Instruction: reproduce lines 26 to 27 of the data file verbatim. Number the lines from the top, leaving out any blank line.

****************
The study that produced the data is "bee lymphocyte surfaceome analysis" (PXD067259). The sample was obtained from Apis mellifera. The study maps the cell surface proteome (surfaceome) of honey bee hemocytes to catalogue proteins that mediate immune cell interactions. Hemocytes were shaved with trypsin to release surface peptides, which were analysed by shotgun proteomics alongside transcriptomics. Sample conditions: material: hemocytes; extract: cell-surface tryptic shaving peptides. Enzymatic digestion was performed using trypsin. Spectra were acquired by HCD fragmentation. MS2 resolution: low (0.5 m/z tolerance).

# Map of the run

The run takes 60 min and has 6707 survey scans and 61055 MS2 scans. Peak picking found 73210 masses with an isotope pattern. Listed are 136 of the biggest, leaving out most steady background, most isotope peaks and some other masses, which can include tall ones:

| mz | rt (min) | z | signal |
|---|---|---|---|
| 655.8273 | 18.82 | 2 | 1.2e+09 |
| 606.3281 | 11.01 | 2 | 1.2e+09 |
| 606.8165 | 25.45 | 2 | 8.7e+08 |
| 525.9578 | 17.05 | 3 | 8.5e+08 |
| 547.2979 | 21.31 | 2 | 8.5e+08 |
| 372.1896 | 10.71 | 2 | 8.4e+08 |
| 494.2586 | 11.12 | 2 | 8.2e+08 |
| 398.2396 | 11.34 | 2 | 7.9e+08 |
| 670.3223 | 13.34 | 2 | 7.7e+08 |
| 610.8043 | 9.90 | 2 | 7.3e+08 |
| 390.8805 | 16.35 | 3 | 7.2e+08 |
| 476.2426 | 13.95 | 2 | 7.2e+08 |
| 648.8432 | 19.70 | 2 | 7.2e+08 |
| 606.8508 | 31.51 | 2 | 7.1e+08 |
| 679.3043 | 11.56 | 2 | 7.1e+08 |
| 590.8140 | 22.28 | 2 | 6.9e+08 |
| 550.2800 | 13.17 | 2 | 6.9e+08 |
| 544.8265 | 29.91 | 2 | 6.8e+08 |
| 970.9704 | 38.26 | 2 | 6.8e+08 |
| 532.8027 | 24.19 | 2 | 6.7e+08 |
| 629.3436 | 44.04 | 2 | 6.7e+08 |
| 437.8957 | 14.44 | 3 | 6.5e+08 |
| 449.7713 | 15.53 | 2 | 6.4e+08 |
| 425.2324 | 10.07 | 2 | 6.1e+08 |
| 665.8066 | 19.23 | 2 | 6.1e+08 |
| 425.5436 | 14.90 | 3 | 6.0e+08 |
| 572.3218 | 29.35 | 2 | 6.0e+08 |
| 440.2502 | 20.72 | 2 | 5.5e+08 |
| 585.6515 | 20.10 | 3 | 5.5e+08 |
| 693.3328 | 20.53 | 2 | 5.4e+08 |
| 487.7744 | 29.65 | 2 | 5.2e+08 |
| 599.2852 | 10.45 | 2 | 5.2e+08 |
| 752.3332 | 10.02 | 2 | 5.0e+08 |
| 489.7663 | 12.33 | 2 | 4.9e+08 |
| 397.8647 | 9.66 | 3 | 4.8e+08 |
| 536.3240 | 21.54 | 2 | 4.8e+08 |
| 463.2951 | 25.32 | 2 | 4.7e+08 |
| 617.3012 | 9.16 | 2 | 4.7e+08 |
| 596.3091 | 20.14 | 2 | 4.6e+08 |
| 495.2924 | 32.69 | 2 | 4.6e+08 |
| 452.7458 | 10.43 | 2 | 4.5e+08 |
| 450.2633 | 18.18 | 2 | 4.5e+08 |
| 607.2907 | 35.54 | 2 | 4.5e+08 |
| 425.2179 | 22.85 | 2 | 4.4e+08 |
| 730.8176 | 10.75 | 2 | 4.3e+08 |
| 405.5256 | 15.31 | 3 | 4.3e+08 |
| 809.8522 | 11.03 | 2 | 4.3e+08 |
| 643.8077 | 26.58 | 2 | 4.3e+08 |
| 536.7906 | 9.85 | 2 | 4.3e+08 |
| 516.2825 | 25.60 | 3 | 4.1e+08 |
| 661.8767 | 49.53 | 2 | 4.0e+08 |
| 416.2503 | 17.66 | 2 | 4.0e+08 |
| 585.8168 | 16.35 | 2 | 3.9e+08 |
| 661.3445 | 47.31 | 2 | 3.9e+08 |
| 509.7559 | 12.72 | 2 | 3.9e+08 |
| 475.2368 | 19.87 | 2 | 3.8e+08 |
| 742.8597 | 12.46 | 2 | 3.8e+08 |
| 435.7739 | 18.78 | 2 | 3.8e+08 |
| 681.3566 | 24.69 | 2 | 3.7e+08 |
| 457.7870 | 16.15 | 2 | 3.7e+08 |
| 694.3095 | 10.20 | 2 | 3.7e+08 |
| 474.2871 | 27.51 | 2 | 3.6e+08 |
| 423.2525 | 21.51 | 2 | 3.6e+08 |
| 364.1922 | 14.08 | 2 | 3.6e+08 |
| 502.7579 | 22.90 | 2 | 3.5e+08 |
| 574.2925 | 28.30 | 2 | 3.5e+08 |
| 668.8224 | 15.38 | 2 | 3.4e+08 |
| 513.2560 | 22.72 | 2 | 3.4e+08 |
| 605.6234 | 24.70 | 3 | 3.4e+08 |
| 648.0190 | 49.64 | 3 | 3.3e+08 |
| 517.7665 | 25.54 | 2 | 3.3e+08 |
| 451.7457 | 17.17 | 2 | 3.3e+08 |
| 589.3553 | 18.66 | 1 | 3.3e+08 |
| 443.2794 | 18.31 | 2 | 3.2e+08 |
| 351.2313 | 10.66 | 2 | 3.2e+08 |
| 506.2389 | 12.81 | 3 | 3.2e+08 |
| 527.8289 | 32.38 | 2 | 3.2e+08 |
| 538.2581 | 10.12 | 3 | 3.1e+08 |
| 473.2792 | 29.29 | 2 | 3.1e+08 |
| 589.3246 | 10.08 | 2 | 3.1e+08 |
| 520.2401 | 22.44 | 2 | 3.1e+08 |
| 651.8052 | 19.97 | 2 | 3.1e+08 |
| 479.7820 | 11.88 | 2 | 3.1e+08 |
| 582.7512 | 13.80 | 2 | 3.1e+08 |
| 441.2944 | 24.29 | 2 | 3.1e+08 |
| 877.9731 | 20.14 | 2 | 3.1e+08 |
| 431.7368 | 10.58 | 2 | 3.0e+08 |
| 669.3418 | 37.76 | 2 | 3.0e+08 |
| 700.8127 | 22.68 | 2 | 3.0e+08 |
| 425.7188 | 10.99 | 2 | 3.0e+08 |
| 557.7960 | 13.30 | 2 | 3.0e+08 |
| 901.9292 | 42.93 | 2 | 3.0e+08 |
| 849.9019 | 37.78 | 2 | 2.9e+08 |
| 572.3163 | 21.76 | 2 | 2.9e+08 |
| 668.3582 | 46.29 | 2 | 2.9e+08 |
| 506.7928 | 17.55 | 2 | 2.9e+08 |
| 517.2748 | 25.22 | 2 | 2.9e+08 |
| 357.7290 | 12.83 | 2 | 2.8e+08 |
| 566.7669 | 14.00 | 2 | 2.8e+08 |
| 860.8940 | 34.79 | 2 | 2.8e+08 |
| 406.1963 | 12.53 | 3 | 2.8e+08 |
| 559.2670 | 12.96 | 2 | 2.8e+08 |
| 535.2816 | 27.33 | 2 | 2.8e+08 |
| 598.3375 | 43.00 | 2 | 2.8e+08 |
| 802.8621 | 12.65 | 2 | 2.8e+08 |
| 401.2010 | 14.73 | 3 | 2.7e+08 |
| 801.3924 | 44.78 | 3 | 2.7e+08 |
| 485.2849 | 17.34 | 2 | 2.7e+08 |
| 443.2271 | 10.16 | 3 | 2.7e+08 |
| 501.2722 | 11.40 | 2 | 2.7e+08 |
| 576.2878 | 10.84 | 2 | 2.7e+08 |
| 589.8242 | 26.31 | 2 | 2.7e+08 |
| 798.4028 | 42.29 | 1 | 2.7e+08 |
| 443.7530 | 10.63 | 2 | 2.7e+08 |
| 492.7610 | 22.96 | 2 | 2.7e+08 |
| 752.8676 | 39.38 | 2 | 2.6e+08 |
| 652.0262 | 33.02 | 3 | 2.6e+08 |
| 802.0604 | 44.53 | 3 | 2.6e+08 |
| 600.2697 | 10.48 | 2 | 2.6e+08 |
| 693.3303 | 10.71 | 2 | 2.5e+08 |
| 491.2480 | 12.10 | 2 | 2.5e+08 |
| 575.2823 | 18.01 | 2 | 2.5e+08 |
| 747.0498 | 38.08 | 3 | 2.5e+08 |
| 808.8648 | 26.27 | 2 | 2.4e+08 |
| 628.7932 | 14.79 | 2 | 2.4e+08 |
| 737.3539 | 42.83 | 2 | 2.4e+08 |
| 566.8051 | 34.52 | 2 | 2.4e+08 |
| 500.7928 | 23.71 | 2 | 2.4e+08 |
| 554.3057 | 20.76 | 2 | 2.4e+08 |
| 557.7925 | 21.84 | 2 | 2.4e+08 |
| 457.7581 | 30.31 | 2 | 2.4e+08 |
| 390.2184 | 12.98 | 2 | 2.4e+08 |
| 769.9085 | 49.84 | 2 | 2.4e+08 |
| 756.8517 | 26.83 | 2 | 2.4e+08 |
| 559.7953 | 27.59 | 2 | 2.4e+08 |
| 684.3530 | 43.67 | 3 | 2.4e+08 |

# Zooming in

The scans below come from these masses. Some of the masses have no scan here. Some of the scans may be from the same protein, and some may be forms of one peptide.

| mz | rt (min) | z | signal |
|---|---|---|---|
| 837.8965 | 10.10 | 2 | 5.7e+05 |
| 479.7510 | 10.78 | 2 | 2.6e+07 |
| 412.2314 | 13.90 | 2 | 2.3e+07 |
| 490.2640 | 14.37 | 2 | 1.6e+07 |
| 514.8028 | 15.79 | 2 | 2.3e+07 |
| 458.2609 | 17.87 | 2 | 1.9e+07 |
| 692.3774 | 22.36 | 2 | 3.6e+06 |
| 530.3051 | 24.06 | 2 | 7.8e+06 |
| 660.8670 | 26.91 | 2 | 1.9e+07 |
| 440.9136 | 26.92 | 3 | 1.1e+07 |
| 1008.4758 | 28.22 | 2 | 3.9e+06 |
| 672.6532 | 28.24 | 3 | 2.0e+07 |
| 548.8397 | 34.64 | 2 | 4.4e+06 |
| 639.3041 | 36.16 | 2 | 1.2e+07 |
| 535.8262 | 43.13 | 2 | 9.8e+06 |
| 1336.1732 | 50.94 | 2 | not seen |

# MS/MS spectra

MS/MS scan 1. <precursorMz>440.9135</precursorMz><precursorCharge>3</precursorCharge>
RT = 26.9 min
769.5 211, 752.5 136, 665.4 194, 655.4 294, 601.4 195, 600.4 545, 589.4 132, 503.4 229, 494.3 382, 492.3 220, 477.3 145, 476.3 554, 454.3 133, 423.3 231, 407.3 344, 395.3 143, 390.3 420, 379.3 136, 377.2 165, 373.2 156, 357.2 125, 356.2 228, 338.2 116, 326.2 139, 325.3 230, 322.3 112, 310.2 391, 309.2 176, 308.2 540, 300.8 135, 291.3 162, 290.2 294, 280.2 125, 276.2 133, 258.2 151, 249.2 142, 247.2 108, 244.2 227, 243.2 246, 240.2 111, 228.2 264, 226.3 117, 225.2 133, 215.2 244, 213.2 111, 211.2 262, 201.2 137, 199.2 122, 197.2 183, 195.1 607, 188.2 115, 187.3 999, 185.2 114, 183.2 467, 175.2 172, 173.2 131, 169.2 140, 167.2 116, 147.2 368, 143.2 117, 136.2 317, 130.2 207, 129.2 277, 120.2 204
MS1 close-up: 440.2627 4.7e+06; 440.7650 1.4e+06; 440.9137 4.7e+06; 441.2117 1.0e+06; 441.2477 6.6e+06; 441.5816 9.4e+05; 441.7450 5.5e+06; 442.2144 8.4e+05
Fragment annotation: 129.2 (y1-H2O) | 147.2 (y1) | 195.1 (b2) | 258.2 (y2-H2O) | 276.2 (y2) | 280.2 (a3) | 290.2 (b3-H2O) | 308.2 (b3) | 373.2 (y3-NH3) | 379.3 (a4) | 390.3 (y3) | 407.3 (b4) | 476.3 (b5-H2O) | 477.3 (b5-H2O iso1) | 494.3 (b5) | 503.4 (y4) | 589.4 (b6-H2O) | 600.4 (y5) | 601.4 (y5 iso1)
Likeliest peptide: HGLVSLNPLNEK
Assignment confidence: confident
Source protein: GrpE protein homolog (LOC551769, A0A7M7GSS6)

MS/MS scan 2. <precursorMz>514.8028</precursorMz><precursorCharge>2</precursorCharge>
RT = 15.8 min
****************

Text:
| 629.3436 | 44.04 | 2 | 6.7e+08 |
| 437.8957 | 14.44 | 3 | 6.5e+08 |